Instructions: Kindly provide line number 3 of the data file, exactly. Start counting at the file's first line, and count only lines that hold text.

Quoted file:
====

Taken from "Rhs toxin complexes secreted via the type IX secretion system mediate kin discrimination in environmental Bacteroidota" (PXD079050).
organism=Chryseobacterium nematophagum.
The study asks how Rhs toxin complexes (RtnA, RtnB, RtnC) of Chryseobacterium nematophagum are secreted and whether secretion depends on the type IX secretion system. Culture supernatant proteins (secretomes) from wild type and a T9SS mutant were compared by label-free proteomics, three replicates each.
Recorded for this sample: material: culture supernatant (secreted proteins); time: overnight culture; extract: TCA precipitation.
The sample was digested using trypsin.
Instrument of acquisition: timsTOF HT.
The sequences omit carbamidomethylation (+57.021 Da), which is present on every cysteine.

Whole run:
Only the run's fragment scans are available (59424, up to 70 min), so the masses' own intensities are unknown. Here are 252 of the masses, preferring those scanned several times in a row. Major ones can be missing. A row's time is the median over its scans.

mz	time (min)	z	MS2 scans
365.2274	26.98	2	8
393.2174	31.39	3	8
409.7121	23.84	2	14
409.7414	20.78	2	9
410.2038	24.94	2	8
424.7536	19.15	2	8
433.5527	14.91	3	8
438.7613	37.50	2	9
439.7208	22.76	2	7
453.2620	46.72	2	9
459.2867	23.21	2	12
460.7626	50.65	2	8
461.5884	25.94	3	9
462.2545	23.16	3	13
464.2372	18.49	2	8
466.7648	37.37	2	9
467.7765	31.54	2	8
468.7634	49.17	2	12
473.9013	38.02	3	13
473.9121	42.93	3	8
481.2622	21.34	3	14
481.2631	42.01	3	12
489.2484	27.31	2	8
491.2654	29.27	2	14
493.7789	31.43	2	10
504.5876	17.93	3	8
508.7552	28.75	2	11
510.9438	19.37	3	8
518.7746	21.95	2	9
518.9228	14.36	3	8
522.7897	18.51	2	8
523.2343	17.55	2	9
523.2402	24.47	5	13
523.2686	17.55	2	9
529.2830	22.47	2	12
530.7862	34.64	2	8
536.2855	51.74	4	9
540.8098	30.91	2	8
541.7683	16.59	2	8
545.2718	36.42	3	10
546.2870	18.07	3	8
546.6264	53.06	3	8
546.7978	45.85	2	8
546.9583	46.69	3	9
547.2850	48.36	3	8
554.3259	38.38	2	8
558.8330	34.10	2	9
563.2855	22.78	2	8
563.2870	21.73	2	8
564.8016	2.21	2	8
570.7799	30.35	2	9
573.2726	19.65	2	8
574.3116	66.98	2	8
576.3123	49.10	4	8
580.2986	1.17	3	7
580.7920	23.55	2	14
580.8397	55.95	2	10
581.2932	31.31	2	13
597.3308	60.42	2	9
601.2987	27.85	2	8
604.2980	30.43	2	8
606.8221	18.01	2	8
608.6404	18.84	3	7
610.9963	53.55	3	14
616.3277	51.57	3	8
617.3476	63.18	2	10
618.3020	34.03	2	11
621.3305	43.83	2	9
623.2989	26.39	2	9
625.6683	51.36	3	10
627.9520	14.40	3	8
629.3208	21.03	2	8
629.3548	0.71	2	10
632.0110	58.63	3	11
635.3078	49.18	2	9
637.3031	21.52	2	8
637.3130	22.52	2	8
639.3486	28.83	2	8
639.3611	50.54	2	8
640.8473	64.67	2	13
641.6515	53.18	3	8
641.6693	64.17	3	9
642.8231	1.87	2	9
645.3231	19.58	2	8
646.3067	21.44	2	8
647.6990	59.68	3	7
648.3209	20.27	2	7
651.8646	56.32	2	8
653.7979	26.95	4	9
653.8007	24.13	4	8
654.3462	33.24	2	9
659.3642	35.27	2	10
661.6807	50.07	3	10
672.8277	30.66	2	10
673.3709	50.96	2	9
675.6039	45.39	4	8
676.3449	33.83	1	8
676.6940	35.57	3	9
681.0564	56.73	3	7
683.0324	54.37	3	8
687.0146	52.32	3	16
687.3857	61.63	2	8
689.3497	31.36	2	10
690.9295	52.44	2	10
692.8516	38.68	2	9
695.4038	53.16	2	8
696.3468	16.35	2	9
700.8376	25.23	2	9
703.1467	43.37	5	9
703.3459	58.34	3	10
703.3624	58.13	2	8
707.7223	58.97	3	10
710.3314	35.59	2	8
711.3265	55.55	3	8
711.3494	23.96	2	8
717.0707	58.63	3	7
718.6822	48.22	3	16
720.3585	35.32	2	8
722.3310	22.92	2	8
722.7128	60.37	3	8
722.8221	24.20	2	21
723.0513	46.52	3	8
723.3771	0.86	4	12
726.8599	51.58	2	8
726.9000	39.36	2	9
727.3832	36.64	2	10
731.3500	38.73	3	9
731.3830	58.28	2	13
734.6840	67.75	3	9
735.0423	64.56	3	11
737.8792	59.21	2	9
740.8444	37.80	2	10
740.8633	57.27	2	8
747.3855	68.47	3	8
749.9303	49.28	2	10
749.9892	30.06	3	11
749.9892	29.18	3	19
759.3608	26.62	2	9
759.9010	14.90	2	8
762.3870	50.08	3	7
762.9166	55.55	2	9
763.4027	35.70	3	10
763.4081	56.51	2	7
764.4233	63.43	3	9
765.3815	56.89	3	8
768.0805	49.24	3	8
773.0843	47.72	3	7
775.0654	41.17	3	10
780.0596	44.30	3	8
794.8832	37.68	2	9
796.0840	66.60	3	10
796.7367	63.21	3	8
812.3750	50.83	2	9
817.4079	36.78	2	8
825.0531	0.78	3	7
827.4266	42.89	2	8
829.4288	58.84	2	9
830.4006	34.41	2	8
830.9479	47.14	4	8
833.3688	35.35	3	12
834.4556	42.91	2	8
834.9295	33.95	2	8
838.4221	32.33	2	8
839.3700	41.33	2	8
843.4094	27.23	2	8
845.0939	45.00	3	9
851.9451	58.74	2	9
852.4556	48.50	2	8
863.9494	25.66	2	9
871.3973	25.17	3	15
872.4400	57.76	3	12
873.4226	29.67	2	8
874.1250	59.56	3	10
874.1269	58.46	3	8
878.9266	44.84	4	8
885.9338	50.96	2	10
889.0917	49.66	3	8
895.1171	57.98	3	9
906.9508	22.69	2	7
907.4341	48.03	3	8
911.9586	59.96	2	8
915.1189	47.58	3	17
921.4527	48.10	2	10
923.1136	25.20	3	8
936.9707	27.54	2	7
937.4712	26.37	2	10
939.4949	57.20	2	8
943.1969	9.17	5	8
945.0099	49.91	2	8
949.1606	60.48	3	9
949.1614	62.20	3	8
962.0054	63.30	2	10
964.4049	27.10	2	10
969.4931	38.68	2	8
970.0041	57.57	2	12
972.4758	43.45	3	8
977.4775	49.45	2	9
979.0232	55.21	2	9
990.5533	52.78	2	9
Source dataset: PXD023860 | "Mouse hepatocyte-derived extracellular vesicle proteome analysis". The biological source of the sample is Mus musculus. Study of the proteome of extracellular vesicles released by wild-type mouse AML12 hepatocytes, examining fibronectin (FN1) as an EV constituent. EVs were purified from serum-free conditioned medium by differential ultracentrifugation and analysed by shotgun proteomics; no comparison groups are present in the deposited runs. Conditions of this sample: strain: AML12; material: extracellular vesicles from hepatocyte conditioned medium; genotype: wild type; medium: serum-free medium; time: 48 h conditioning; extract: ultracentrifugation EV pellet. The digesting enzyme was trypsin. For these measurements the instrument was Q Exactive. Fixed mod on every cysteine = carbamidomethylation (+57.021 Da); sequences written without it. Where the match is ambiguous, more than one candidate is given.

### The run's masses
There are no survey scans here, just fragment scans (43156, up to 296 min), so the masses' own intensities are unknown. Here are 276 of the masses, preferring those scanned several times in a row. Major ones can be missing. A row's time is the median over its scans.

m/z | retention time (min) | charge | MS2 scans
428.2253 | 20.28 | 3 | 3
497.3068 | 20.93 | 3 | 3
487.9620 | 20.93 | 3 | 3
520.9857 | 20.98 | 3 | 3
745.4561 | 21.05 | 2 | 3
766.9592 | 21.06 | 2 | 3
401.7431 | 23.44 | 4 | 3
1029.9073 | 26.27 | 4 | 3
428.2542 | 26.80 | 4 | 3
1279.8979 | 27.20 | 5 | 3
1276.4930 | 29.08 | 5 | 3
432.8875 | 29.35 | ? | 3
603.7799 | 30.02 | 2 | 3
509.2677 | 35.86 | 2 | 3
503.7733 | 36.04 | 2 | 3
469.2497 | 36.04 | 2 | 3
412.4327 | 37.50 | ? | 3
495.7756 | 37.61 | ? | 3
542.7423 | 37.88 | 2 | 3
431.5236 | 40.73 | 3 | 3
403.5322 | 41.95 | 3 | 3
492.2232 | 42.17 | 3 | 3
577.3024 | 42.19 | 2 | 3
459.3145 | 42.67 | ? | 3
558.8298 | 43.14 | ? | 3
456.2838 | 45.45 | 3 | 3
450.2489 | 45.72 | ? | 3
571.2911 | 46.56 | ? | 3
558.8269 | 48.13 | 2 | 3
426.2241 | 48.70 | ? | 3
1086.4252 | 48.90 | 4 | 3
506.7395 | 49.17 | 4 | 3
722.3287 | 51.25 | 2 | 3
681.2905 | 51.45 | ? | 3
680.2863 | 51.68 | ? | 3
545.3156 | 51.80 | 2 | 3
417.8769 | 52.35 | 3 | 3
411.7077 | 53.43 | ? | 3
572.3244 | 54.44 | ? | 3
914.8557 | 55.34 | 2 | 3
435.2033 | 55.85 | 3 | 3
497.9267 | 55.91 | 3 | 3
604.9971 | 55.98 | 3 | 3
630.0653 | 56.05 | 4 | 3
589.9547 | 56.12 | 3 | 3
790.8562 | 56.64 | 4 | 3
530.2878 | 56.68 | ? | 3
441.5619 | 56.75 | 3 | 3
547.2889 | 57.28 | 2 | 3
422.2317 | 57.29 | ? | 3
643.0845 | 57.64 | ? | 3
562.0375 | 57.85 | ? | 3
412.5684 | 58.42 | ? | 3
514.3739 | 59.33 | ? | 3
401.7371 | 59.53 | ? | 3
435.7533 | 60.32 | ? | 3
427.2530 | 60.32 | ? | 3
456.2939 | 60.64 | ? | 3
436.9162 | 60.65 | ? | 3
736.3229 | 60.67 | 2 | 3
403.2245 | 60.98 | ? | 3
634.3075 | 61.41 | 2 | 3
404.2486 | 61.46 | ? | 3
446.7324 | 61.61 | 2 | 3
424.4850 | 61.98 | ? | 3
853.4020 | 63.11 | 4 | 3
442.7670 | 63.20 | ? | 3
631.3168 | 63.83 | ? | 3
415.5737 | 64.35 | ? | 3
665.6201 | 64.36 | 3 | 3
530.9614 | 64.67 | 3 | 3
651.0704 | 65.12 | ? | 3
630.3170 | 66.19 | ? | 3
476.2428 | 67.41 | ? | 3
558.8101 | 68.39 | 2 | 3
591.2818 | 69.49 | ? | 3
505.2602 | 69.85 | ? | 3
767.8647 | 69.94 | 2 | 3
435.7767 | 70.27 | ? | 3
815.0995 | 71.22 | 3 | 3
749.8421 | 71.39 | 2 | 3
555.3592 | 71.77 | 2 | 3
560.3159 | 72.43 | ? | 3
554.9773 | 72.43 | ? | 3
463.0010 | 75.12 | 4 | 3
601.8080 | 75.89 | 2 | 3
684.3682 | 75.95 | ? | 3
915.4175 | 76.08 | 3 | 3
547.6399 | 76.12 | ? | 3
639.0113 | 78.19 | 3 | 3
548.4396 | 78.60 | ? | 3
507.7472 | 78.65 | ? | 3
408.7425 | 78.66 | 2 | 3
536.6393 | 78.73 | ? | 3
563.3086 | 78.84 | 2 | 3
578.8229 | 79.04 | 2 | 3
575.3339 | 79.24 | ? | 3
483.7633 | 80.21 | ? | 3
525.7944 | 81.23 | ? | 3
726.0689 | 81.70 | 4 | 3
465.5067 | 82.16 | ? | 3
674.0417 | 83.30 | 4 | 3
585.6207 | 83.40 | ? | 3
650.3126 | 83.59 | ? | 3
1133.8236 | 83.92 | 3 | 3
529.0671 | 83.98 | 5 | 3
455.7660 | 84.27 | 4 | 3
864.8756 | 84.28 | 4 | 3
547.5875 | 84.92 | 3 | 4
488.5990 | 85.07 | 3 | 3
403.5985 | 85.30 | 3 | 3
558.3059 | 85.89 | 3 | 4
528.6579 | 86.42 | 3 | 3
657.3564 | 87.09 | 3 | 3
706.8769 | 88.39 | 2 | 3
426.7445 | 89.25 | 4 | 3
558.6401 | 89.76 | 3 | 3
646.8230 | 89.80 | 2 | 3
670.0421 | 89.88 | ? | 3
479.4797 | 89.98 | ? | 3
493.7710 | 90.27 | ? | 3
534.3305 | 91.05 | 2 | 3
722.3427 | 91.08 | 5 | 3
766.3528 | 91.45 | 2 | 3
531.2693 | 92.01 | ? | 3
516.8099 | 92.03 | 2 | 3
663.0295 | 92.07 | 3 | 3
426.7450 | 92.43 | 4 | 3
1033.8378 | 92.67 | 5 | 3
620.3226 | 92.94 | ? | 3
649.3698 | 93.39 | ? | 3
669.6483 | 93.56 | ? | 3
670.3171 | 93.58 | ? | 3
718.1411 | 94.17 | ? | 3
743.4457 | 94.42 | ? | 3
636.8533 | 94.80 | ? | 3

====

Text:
The study asks how Rhs toxin complexes (RtnA, RtnB, RtnC) of Chryseobacterium nematophagum are secreted and whether secretion depends on the type IX secretion system. Culture supernatant proteins (secretomes) from wild type and a T9SS mutant were compared by label-free proteomics, three replicates each.